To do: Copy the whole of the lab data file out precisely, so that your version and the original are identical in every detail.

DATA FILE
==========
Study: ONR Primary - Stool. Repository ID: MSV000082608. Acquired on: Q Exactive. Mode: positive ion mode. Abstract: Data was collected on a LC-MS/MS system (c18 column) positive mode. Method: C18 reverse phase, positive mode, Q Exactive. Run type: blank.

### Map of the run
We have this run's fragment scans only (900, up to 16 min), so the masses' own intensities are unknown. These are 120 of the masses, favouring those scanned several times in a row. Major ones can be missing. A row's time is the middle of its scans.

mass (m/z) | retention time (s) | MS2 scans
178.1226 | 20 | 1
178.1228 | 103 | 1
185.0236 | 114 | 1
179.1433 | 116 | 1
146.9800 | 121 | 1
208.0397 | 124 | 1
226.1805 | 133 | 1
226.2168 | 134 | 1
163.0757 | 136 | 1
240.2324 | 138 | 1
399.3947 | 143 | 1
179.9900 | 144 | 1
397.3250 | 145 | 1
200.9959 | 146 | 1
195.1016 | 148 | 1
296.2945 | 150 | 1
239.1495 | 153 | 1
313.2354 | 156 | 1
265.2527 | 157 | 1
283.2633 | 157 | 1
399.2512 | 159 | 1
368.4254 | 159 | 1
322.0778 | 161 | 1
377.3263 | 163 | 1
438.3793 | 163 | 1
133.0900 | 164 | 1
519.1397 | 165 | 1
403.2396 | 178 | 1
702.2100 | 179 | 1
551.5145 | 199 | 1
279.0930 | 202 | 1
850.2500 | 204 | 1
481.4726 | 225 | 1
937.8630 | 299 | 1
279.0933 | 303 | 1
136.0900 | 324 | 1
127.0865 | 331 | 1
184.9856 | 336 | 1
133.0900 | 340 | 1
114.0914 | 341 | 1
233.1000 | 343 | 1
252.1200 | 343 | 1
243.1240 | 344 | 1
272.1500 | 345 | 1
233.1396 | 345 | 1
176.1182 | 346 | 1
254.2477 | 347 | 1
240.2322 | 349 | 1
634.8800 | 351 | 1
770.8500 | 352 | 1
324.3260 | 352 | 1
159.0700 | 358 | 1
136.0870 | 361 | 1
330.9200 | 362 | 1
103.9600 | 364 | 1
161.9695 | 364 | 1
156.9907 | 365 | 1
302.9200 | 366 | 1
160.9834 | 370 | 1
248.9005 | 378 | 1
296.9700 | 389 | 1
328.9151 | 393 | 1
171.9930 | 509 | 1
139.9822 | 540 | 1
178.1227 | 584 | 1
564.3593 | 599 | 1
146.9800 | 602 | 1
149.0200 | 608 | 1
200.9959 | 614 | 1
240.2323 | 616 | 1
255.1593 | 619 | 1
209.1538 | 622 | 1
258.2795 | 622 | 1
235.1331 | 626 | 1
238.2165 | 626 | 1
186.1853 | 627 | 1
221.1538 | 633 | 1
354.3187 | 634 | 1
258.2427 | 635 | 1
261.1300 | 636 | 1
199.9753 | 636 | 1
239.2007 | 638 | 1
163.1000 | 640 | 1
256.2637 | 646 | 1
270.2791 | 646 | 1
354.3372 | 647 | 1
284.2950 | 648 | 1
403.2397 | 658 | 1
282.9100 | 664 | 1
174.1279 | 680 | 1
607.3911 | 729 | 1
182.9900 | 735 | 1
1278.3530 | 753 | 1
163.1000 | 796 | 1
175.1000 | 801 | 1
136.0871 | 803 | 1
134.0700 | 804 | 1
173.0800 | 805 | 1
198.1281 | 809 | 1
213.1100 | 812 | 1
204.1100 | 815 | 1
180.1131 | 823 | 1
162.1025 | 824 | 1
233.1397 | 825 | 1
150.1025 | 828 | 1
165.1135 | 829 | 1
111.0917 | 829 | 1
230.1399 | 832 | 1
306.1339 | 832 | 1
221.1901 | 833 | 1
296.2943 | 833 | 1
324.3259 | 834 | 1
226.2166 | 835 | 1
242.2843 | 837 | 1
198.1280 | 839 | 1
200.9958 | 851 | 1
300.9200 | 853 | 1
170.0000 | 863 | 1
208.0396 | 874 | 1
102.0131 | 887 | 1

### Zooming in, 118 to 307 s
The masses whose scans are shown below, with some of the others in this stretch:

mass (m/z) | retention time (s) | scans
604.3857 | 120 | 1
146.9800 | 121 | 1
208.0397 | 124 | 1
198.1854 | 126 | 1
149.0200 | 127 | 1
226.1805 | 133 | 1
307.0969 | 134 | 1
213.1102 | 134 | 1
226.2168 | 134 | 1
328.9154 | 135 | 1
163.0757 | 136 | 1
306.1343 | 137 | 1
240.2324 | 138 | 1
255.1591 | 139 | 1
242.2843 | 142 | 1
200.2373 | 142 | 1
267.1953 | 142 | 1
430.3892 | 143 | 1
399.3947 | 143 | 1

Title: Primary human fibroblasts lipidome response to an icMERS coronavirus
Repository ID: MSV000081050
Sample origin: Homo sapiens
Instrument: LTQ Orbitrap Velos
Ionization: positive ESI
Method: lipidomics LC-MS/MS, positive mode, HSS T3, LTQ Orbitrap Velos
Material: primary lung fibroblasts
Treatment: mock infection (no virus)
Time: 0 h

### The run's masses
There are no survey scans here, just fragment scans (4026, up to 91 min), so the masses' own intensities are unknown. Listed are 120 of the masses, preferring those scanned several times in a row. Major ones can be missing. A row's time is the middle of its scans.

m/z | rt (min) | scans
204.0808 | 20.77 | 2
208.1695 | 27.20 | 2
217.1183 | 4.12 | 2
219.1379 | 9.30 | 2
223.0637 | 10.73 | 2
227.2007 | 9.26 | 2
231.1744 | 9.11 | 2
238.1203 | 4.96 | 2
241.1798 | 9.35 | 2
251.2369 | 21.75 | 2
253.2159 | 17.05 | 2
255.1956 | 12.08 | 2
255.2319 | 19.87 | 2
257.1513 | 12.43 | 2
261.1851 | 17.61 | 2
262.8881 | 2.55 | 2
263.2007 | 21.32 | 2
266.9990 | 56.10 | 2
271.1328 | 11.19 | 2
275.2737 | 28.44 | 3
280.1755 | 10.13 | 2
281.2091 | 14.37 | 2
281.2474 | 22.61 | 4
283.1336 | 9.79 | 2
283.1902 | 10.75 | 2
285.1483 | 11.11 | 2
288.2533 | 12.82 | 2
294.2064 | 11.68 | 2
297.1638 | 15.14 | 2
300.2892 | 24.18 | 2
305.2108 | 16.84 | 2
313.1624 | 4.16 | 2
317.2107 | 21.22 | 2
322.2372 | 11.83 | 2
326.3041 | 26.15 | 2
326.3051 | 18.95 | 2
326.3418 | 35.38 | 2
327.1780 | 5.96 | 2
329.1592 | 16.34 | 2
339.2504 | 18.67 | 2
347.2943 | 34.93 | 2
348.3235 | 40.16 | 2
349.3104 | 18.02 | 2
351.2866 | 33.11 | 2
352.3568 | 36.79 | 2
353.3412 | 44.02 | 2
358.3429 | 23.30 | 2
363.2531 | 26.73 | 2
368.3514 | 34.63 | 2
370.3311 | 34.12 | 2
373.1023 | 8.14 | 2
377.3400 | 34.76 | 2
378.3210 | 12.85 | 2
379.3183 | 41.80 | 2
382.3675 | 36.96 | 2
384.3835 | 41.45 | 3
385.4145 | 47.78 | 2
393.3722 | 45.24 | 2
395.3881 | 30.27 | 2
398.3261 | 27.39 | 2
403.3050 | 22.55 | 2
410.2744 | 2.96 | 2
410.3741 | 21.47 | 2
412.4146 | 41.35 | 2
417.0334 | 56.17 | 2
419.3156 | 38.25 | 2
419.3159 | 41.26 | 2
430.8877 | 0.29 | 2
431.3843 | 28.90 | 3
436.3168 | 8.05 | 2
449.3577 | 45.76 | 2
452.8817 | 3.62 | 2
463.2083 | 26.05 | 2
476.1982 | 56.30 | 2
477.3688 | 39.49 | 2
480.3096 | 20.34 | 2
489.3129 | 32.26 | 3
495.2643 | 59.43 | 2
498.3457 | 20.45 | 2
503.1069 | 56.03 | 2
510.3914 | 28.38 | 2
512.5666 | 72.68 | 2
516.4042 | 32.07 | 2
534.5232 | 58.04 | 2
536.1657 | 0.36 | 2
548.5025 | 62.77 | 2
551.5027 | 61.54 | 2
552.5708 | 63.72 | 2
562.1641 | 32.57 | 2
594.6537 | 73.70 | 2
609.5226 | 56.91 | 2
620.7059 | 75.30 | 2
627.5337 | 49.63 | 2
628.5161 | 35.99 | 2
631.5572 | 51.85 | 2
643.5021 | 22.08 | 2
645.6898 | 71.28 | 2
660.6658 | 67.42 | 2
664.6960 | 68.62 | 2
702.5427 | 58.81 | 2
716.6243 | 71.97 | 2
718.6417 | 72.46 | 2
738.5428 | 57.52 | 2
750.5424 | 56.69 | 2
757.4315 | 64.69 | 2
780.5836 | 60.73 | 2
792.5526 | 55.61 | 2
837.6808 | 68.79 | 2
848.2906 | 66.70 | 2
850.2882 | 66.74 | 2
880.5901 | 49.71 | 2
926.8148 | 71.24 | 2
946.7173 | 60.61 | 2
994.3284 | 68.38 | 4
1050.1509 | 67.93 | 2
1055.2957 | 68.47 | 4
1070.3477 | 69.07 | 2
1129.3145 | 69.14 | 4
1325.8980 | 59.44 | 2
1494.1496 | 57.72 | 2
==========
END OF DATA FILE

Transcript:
Study: ONR Primary - Stool. Repository ID: MSV000082608. Acquired on: Q Exactive. Mode: positive ion mode. Abstract: Data was collected on a LC-MS/MS system (c18 column) positive mode. Method: C18 reverse phase, positive mode, Q Exactive. Run type: blank.

### Map of the run
We have this run's fragment scans only (900, up to 16 min), so the masses' own intensities are unknown. These are 120 of the masses, favouring those scanned several times in a row. Major ones can be missing. A row's time is the middle of its scans.

mass (m/z) | retention time (s) | MS2 scans
178.1226 | 20 | 1
178.1228 | 103 | 1
185.0236 | 114 | 1
179.1433 | 116 | 1
146.9800 | 121 | 1
208.0397 | 124 | 1
226.1805 | 133 | 1
226.2168 | 134 | 1
163.0757 | 136 | 1
240.2324 | 138 | 1
399.3947 | 143 | 1
179.9900 | 144 | 1
397.3250 | 145 | 1
200.9959 | 146 | 1
195.1016 | 148 | 1
296.2945 | 150 | 1
239.1495 | 153 | 1
313.2354 | 156 | 1
265.2527 | 157 | 1
283.2633 | 157 | 1
399.2512 | 159 | 1
368.4254 | 159 | 1
322.0778 | 161 | 1
377.3263 | 163 | 1
438.3793 | 163 | 1
133.0900 | 164 | 1
519.1397 | 165 | 1
403.2396 | 178 | 1
702.2100 | 179 | 1
551.5145 | 199 | 1
279.0930 | 202 | 1
850.2500 | 204 | 1
481.4726 | 225 | 1
937.8630 | 299 | 1
279.0933 | 303 | 1
136.0900 | 324 | 1
127.0865 | 331 | 1
184.9856 | 336 | 1
133.0900 | 340 | 1
114.0914 | 341 | 1
233.1000 | 343 | 1
252.1200 | 343 | 1
243.1240 | 344 | 1
272.1500 | 345 | 1
233.1396 | 345 | 1
176.1182 | 346 | 1
254.2477 | 347 | 1
240.2322 | 349 | 1
634.8800 | 351 | 1
770.8500 | 352 | 1
324.3260 | 352 | 1
159.0700 | 358 | 1
136.0870 | 361 | 1
330.9200 | 362 | 1
103.9600 | 364 | 1
161.9695 | 364 | 1
156.9907 | 365 | 1
302.9200 | 366 | 1
160.9834 | 370 | 1
248.9005 | 378 | 1
296.9700 | 389 | 1
328.9151 | 393 | 1
171.9930 | 509 | 1
139.9822 | 540 | 1
178.1227 | 584 | 1
564.3593 | 599 | 1
146.9800 | 602 | 1
149.0200 | 608 | 1
200.9959 | 614 | 1
240.2323 | 616 | 1
255.1593 | 619 | 1
209.1538 | 622 | 1
258.2795 | 622 | 1
235.1331 | 626 | 1
238.2165 | 626 | 1
186.1853 | 627 | 1
221.1538 | 633 | 1
354.3187 | 634 | 1
258.2427 | 635 | 1
261.1300 | 636 | 1
199.9753 | 636 | 1
239.2007 | 638 | 1
163.1000 | 640 | 1
256.2637 | 646 | 1
270.2791 | 646 | 1
354.3372 | 647 | 1
284.2950 | 648 | 1
403.2397 | 658 | 1
282.9100 | 664 | 1
174.1279 | 680 | 1
607.3911 | 729 | 1
182.9900 | 735 | 1
1278.3530 | 753 | 1
163.1000 | 796 | 1
175.1000 | 801 | 1
136.0871 | 803 | 1
134.0700 | 804 | 1
173.0800 | 805 | 1
198.1281 | 809 | 1
213.1100 | 812 | 1
204.1100 | 815 | 1
180.1131 | 823 | 1
162.1025 | 824 | 1
233.1397 | 825 | 1
150.1025 | 828 | 1
165.1135 | 829 | 1
111.0917 | 829 | 1
230.1399 | 832 | 1
306.1339 | 832 | 1
221.1901 | 833 | 1
296.2943 | 833 | 1
324.3259 | 834 | 1
226.2166 | 835 | 1
242.2843 | 837 | 1
198.1280 | 839 | 1
200.9958 | 851 | 1
300.9200 | 853 | 1
170.0000 | 863 | 1
208.0396 | 874 | 1
102.0131 | 887 | 1

### Zooming in, 118 to 307 s
The masses whose scans are shown below, with some of the others in this stretch:

mass (m/z) | retention time (s) | scans
604.3857 | 120 | 1
146.9800 | 121 | 1
208.0397 | 124 | 1
198.1854 | 126 | 1
149.0200 | 127 | 1
226.1805 | 133 | 1
307.0969 | 134 | 1
213.1102 | 134 | 1
226.2168 | 134 | 1
328.9154 | 135 | 1
163.0757 | 136 | 1
306.1343 | 137 | 1
240.2324 | 138 | 1
255.1591 | 139 | 1
242.2843 | 142 | 1
200.2373 | 142 | 1
267.1953 | 142 | 1
430.3892 | 143 | 1
399.3947 | 143 | 1

Title: Primary human fibroblasts lipidome response to an icMERS coronavirus
Repository ID: MSV000081050
Sample origin: Homo sapiens
Instrument: LTQ Orbitrap Velos
Ionization: positive ESI
Method: lipidomics LC-MS/MS, positive mode, HSS T3, LTQ Orbitrap Velos
Material: primary lung fibroblasts
Treatment: mock infection (no virus)
Time: 0 h

### The run's masses
There are no survey scans here, just fragment scans (4026, up to 91 min), so the masses' own intensities are unknown. Listed are 120 of the masses, preferring those scanned several times in a row. Major ones can be missing. A row's time is the middle of its scans.

m/z | rt (min) | scans
204.0808 | 20.77 | 2
208.1695 | 27.20 | 2
217.1183 | 4.12 | 2
219.1379 | 9.30 | 2
223.0637 | 10.73 | 2
227.2007 | 9.26 | 2
231.1744 | 9.11 | 2
238.1203 | 4.96 | 2
241.1798 | 9.35 | 2
251.2369 | 21.75 | 2
253.2159 | 17.05 | 2
255.1956 | 12.08 | 2
255.2319 | 19.87 | 2
257.1513 | 12.43 | 2
261.1851 | 17.61 | 2
262.8881 | 2.55 | 2
263.2007 | 21.32 | 2
266.9990 | 56.10 | 2
271.1328 | 11.19 | 2
275.2737 | 28.44 | 3
280.1755 | 10.13 | 2
281.2091 | 14.37 | 2
281.2474 | 22.61 | 4
283.1336 | 9.79 | 2
283.1902 | 10.75 | 2
285.1483 | 11.11 | 2
288.2533 | 12.82 | 2
294.2064 | 11.68 | 2
297.1638 | 15.14 | 2
300.2892 | 24.18 | 2
305.2108 | 16.84 | 2
313.1624 | 4.16 | 2
317.2107 | 21.22 | 2
322.2372 | 11.83 | 2
326.3041 | 26.15 | 2
326.3051 | 18.95 | 2
326.3418 | 35.38 | 2
327.1780 | 5.96 | 2
329.1592 | 16.34 | 2
339.2504 | 18.67 | 2
347.2943 | 34.93 | 2
348.3235 | 40.16 | 2
349.3104 | 18.02 | 2
351.2866 | 33.11 | 2
352.3568 | 36.79 | 2
353.3412 | 44.02 | 2
358.3429 | 23.30 | 2
363.2531 | 26.73 | 2
368.3514 | 34.63 | 2
370.3311 | 34.12 | 2
373.1023 | 8.14 | 2
377.3400 | 34.76 | 2
378.3210 | 12.85 | 2
379.3183 | 41.80 | 2
382.3675 | 36.96 | 2
384.3835 | 41.45 | 3
385.4145 | 47.78 | 2
393.3722 | 45.24 | 2
395.3881 | 30.27 | 2
398.3261 | 27.39 | 2
403.3050 | 22.55 | 2
410.2744 | 2.96 | 2
410.3741 | 21.47 | 2
412.4146 | 41.35 | 2
417.0334 | 56.17 | 2
419.3156 | 38.25 | 2
419.3159 | 41.26 | 2
430.8877 | 0.29 | 2
431.3843 | 28.90 | 3
436.3168 | 8.05 | 2
449.3577 | 45.76 | 2
452.8817 | 3.62 | 2
463.2083 | 26.05 | 2
476.1982 | 56.30 | 2
477.3688 | 39.49 | 2
480.3096 | 20.34 | 2
489.3129 | 32.26 | 3
495.2643 | 59.43 | 2
498.3457 | 20.45 | 2
503.1069 | 56.03 | 2
510.3914 | 28.38 | 2
512.5666 | 72.68 | 2
516.4042 | 32.07 | 2
534.5232 | 58.04 | 2
536.1657 | 0.36 | 2
548.5025 | 62.77 | 2
551.5027 | 61.54 | 2
552.5708 | 63.72 | 2
562.1641 | 32.57 | 2
594.6537 | 73.70 | 2
609.5226 | 56.91 | 2
620.7059 | 75.30 | 2
627.5337 | 49.63 | 2
628.5161 | 35.99 | 2
631.5572 | 51.85 | 2
643.5021 | 22.08 | 2
645.6898 | 71.28 | 2
660.6658 | 67.42 | 2
664.6960 | 68.62 | 2
702.5427 | 58.81 | 2
716.6243 | 71.97 | 2
718.6417 | 72.46 | 2
738.5428 | 57.52 | 2
750.5424 | 56.69 | 2
757.4315 | 64.69 | 2
780.5836 | 60.73 | 2
792.5526 | 55.61 | 2
837.6808 | 68.79 | 2
848.2906 | 66.70 | 2
850.2882 | 66.74 | 2
880.5901 | 49.71 | 2
926.8148 | 71.24 | 2
946.7173 | 60.61 | 2
994.3284 | 68.38 | 4
1050.1509 | 67.93 | 2
1055.2957 | 68.47 | 4
1070.3477 | 69.07 | 2
1129.3145 | 69.14 | 4
1325.8980 | 59.44 | 2
1494.1496 | 57.72 | 2